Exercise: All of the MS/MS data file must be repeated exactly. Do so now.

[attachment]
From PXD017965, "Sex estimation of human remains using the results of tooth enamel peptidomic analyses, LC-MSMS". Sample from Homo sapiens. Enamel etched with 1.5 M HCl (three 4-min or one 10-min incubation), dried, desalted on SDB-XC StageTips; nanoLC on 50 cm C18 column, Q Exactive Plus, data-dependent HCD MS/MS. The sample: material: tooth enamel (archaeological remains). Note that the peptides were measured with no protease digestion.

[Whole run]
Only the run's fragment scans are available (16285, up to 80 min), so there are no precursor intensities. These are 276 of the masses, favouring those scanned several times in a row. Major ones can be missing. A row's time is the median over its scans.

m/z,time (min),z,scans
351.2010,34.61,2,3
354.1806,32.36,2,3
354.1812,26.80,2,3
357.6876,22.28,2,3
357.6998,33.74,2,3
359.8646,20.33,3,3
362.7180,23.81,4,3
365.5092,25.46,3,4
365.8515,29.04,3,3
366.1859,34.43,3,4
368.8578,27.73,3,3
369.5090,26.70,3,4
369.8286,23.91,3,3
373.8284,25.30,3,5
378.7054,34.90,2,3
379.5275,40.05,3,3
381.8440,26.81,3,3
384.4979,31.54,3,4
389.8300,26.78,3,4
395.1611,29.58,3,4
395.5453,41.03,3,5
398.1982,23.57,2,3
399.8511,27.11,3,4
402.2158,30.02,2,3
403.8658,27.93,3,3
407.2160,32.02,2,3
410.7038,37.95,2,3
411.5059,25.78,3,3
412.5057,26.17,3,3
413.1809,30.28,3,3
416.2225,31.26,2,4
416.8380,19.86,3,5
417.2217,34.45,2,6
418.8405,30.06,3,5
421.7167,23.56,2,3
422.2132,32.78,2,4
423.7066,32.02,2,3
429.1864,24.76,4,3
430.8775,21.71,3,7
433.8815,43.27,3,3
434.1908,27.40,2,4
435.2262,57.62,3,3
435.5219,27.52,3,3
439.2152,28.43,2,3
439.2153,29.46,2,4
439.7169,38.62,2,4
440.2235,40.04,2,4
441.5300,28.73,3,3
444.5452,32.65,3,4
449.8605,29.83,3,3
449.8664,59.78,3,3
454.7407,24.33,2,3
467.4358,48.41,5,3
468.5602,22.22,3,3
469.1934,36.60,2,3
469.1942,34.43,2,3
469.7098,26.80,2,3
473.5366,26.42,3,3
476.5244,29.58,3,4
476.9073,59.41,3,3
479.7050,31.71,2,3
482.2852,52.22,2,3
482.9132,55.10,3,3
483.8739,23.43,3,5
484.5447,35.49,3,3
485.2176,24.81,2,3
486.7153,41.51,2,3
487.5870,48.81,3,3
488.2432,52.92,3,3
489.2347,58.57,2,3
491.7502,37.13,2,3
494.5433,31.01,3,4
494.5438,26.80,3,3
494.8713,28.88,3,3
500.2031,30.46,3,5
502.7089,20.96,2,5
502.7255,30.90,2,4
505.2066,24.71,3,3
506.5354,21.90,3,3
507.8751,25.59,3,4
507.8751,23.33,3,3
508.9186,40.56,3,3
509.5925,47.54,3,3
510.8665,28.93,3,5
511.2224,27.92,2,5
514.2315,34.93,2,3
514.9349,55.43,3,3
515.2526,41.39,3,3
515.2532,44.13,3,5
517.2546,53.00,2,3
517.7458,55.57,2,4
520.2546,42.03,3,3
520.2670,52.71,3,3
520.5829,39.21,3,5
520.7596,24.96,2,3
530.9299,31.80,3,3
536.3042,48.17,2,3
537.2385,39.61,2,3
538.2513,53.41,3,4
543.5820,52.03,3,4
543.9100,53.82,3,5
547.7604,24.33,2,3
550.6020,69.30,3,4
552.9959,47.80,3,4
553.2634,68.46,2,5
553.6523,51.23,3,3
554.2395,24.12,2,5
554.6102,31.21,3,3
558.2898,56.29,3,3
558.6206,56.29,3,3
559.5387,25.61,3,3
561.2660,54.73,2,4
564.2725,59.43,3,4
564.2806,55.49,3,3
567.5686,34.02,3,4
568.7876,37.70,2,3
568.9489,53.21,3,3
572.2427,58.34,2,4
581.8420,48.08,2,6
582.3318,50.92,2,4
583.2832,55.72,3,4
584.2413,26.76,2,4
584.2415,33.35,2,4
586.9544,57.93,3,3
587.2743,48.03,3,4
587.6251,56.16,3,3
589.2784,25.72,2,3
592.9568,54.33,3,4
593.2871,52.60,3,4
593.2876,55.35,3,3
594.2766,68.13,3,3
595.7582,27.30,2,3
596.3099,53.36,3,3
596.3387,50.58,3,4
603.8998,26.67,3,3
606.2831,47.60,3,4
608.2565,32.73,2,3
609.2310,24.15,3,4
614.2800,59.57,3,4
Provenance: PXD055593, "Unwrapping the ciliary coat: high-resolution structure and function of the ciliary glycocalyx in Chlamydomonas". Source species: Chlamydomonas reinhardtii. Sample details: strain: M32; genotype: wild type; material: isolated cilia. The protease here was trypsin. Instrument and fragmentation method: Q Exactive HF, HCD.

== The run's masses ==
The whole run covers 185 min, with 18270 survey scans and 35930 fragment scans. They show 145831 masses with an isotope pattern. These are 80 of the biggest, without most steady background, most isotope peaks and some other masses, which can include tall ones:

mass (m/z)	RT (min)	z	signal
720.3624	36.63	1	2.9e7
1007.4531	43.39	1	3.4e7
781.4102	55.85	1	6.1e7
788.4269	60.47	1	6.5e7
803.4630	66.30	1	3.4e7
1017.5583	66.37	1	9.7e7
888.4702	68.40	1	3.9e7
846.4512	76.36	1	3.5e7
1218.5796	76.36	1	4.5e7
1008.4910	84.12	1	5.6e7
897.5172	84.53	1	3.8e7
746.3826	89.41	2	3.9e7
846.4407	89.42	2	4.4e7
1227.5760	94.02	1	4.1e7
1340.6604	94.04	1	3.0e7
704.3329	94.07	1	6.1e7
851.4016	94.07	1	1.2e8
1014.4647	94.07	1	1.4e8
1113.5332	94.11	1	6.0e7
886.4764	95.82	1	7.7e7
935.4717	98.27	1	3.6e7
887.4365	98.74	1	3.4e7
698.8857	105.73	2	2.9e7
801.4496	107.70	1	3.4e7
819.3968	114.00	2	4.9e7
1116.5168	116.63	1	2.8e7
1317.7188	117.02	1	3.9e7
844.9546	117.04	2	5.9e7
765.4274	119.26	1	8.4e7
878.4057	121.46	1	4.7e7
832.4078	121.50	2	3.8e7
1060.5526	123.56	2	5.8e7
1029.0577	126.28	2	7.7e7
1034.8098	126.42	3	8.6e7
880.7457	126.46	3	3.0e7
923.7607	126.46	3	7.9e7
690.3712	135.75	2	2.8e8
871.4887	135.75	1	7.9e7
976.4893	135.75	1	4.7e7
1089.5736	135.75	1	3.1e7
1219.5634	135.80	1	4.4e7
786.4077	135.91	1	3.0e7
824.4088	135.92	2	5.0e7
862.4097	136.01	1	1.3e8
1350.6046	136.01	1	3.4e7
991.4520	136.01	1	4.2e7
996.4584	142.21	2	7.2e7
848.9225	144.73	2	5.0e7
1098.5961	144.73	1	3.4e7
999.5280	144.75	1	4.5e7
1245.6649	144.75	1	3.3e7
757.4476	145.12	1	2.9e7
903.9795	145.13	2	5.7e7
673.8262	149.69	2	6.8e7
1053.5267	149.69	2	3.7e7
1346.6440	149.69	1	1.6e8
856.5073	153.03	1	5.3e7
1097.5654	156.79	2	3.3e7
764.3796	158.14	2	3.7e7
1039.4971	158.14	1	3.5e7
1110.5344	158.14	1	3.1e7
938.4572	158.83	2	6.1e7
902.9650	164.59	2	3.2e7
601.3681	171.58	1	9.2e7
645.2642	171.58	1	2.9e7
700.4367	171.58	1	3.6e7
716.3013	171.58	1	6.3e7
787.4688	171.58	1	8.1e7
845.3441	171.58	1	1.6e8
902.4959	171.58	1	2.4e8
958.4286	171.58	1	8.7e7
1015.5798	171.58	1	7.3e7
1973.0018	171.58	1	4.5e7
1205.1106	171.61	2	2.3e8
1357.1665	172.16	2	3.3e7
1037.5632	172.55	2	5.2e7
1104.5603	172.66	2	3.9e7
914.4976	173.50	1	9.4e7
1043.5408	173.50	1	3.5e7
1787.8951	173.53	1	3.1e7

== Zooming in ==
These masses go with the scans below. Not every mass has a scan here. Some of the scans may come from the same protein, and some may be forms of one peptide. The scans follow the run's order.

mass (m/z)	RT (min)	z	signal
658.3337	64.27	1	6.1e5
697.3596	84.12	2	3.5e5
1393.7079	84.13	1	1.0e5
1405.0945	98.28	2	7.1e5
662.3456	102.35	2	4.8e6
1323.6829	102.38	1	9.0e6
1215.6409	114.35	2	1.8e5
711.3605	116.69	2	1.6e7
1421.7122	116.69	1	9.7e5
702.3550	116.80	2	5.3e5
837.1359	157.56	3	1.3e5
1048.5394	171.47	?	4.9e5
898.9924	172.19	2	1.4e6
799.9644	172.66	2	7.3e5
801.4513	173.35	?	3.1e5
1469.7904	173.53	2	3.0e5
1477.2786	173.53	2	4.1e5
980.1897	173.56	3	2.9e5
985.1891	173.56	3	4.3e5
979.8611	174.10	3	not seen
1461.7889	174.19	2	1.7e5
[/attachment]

From PXD017965, "Sex estimation of human remains using the results of tooth enamel peptidomic analyses, LC-MSMS". Sample from Homo sapiens. Enamel etched with 1.5 M HCl (three 4-min or one 10-min incubation), dried, desalted on SDB-XC StageTips; nanoLC on 50 cm C18 column, Q Exactive Plus, data-dependent HCD MS/MS. The sample: material: tooth enamel (archaeological remains). Note that the peptides were measured with no protease digestion.

[Whole run]
Only the run's fragment scans are available (16285, up to 80 min), so there are no precursor intensities. These are 276 of the masses, favouring those scanned several times in a row. Major ones can be missing. A row's time is the median over its scans.

m/z,time (min),z,scans
351.2010,34.61,2,3
354.1806,32.36,2,3
354.1812,26.80,2,3
357.6876,22.28,2,3
357.6998,33.74,2,3
359.8646,20.33,3,3
362.7180,23.81,4,3
365.5092,25.46,3,4
365.8515,29.04,3,3
366.1859,34.43,3,4
368.8578,27.73,3,3
369.5090,26.70,3,4
369.8286,23.91,3,3
373.8284,25.30,3,5
378.7054,34.90,2,3
379.5275,40.05,3,3
381.8440,26.81,3,3
384.4979,31.54,3,4
389.8300,26.78,3,4
395.1611,29.58,3,4
395.5453,41.03,3,5
398.1982,23.57,2,3
399.8511,27.11,3,4
402.2158,30.02,2,3
403.8658,27.93,3,3
407.2160,32.02,2,3
410.7038,37.95,2,3
411.5059,25.78,3,3
412.5057,26.17,3,3
413.1809,30.28,3,3
416.2225,31.26,2,4
416.8380,19.86,3,5
417.2217,34.45,2,6
418.8405,30.06,3,5
421.7167,23.56,2,3
422.2132,32.78,2,4
423.7066,32.02,2,3
429.1864,24.76,4,3
430.8775,21.71,3,7
433.8815,43.27,3,3
434.1908,27.40,2,4
435.2262,57.62,3,3
435.5219,27.52,3,3
439.2152,28.43,2,3
439.2153,29.46,2,4
439.7169,38.62,2,4
440.2235,40.04,2,4
441.5300,28.73,3,3
444.5452,32.65,3,4
449.8605,29.83,3,3
449.8664,59.78,3,3
454.7407,24.33,2,3
467.4358,48.41,5,3
468.5602,22.22,3,3
469.1934,36.60,2,3
469.1942,34.43,2,3
469.7098,26.80,2,3
473.5366,26.42,3,3
476.5244,29.58,3,4
476.9073,59.41,3,3
479.7050,31.71,2,3
482.2852,52.22,2,3
482.9132,55.10,3,3
483.8739,23.43,3,5
484.5447,35.49,3,3
485.2176,24.81,2,3
486.7153,41.51,2,3
487.5870,48.81,3,3
488.2432,52.92,3,3
489.2347,58.57,2,3
491.7502,37.13,2,3
494.5433,31.01,3,4
494.5438,26.80,3,3
494.8713,28.88,3,3
500.2031,30.46,3,5
502.7089,20.96,2,5
502.7255,30.90,2,4
505.2066,24.71,3,3
506.5354,21.90,3,3
507.8751,25.59,3,4
507.8751,23.33,3,3
508.9186,40.56,3,3
509.5925,47.54,3,3
510.8665,28.93,3,5
511.2224,27.92,2,5
514.2315,34.93,2,3
514.9349,55.43,3,3
515.2526,41.39,3,3
515.2532,44.13,3,5
517.2546,53.00,2,3
517.7458,55.57,2,4
520.2546,42.03,3,3
520.2670,52.71,3,3
520.5829,39.21,3,5
520.7596,24.96,2,3
530.9299,31.80,3,3
536.3042,48.17,2,3
537.2385,39.61,2,3
538.2513,53.41,3,4
543.5820,52.03,3,4
543.9100,53.82,3,5
547.7604,24.33,2,3
550.6020,69.30,3,4
552.9959,47.80,3,4
553.2634,68.46,2,5
553.6523,51.23,3,3
554.2395,24.12,2,5
554.6102,31.21,3,3
558.2898,56.29,3,3
558.6206,56.29,3,3
559.5387,25.61,3,3
561.2660,54.73,2,4
564.2725,59.43,3,4
564.2806,55.49,3,3
567.5686,34.02,3,4
568.7876,37.70,2,3
568.9489,53.21,3,3
572.2427,58.34,2,4
581.8420,48.08,2,6
582.3318,50.92,2,4
583.2832,55.72,3,4
584.2413,26.76,2,4
584.2415,33.35,2,4
586.9544,57.93,3,3
587.2743,48.03,3,4
587.6251,56.16,3,3
589.2784,25.72,2,3
592.9568,54.33,3,4
593.2871,52.60,3,4
593.2876,55.35,3,3
594.2766,68.13,3,3
595.7582,27.30,2,3
596.3099,53.36,3,3
596.3387,50.58,3,4
603.8998,26.67,3,3
606.2831,47.60,3,4
608.2565,32.73,2,3
609.2310,24.15,3,4
614.2800,59.57,3,4
Provenance: PXD055593, "Unwrapping the ciliary coat: high-resolution structure and function of the ciliary glycocalyx in Chlamydomonas". Source species: Chlamydomonas reinhardtii. Sample details: strain: M32; genotype: wild type; material: isolated cilia. The protease here was trypsin. Instrument and fragmentation method: Q Exactive HF, HCD.

== The run's masses ==
The whole run covers 185 min, with 18270 survey scans and 35930 fragment scans. They show 145831 masses with an isotope pattern. These are 80 of the biggest, without most steady background, most isotope peaks and some other masses, which can include tall ones:

mass (m/z)	RT (min)	z	signal
720.3624	36.63	1	2.9e7
1007.4531	43.39	1	3.4e7
781.4102	55.85	1	6.1e7
788.4269	60.47	1	6.5e7
803.4630	66.30	1	3.4e7
1017.5583	66.37	1	9.7e7
888.4702	68.40	1	3.9e7
846.4512	76.36	1	3.5e7
1218.5796	76.36	1	4.5e7
1008.4910	84.12	1	5.6e7
897.5172	84.53	1	3.8e7
746.3826	89.41	2	3.9e7
846.4407	89.42	2	4.4e7
1227.5760	94.02	1	4.1e7
1340.6604	94.04	1	3.0e7
704.3329	94.07	1	6.1e7
851.4016	94.07	1	1.2e8
1014.4647	94.07	1	1.4e8
1113.5332	94.11	1	6.0e7
886.4764	95.82	1	7.7e7
935.4717	98.27	1	3.6e7
887.4365	98.74	1	3.4e7
698.8857	105.73	2	2.9e7
801.4496	107.70	1	3.4e7
819.3968	114.00	2	4.9e7
1116.5168	116.63	1	2.8e7
1317.7188	117.02	1	3.9e7
844.9546	117.04	2	5.9e7
765.4274	119.26	1	8.4e7
878.4057	121.46	1	4.7e7
832.4078	121.50	2	3.8e7
1060.5526	123.56	2	5.8e7
1029.0577	126.28	2	7.7e7
1034.8098	126.42	3	8.6e7
880.7457	126.46	3	3.0e7
923.7607	126.46	3	7.9e7
690.3712	135.75	2	2.8e8
871.4887	135.75	1	7.9e7
976.4893	135.75	1	4.7e7
1089.5736	135.75	1	3.1e7
1219.5634	135.80	1	4.4e7
786.4077	135.91	1	3.0e7
824.4088	135.92	2	5.0e7
862.4097	136.01	1	1.3e8
1350.6046	136.01	1	3.4e7
991.4520	136.01	1	4.2e7
996.4584	142.21	2	7.2e7
848.9225	144.73	2	5.0e7
1098.5961	144.73	1	3.4e7
999.5280	144.75	1	4.5e7
1245.6649	144.75	1	3.3e7
757.4476	145.12	1	2.9e7
903.9795	145.13	2	5.7e7
673.8262	149.69	2	6.8e7
1053.5267	149.69	2	3.7e7
1346.6440	149.69	1	1.6e8
856.5073	153.03	1	5.3e7
1097.5654	156.79	2	3.3e7
764.3796	158.14	2	3.7e7
1039.4971	158.14	1	3.5e7
1110.5344	158.14	1	3.1e7
938.4572	158.83	2	6.1e7
902.9650	164.59	2	3.2e7
601.3681	171.58	1	9.2e7
645.2642	171.58	1	2.9e7
700.4367	171.58	1	3.6e7
716.3013	171.58	1	6.3e7
787.4688	171.58	1	8.1e7
845.3441	171.58	1	1.6e8
902.4959	171.58	1	2.4e8
958.4286	171.58	1	8.7e7
1015.5798	171.58	1	7.3e7
1973.0018	171.58	1	4.5e7
1205.1106	171.61	2	2.3e8
1357.1665	172.16	2	3.3e7
1037.5632	172.55	2	5.2e7
1104.5603	172.66	2	3.9e7
914.4976	173.50	1	9.4e7
1043.5408	173.50	1	3.5e7
1787.8951	173.53	1	3.1e7

== Zooming in ==
These masses go with the scans below. Not every mass has a scan here. Some of the scans may come from the same protein, and some may be forms of one peptide. The scans follow the run's order.

mass (m/z)	RT (min)	z	signal
658.3337	64.27	1	6.1e5
697.3596	84.12	2	3.5e5
1393.7079	84.13	1	1.0e5
1405.0945	98.28	2	7.1e5
662.3456	102.35	2	4.8e6
1323.6829	102.38	1	9.0e6
1215.6409	114.35	2	1.8e5
711.3605	116.69	2	1.6e7
1421.7122	116.69	1	9.7e5
702.3550	116.80	2	5.3e5
837.1359	157.56	3	1.3e5
1048.5394	171.47	?	4.9e5
898.9924	172.19	2	1.4e6
799.9644	172.66	2	7.3e5
801.4513	173.35	?	3.1e5
1469.7904	173.53	2	3.0e5
1477.2786	173.53	2	4.1e5
980.1897	173.56	3	2.9e5
985.1891	173.56	3	4.3e5
979.8611	174.10	3	not seen
1461.7889	174.19	2	1.7e5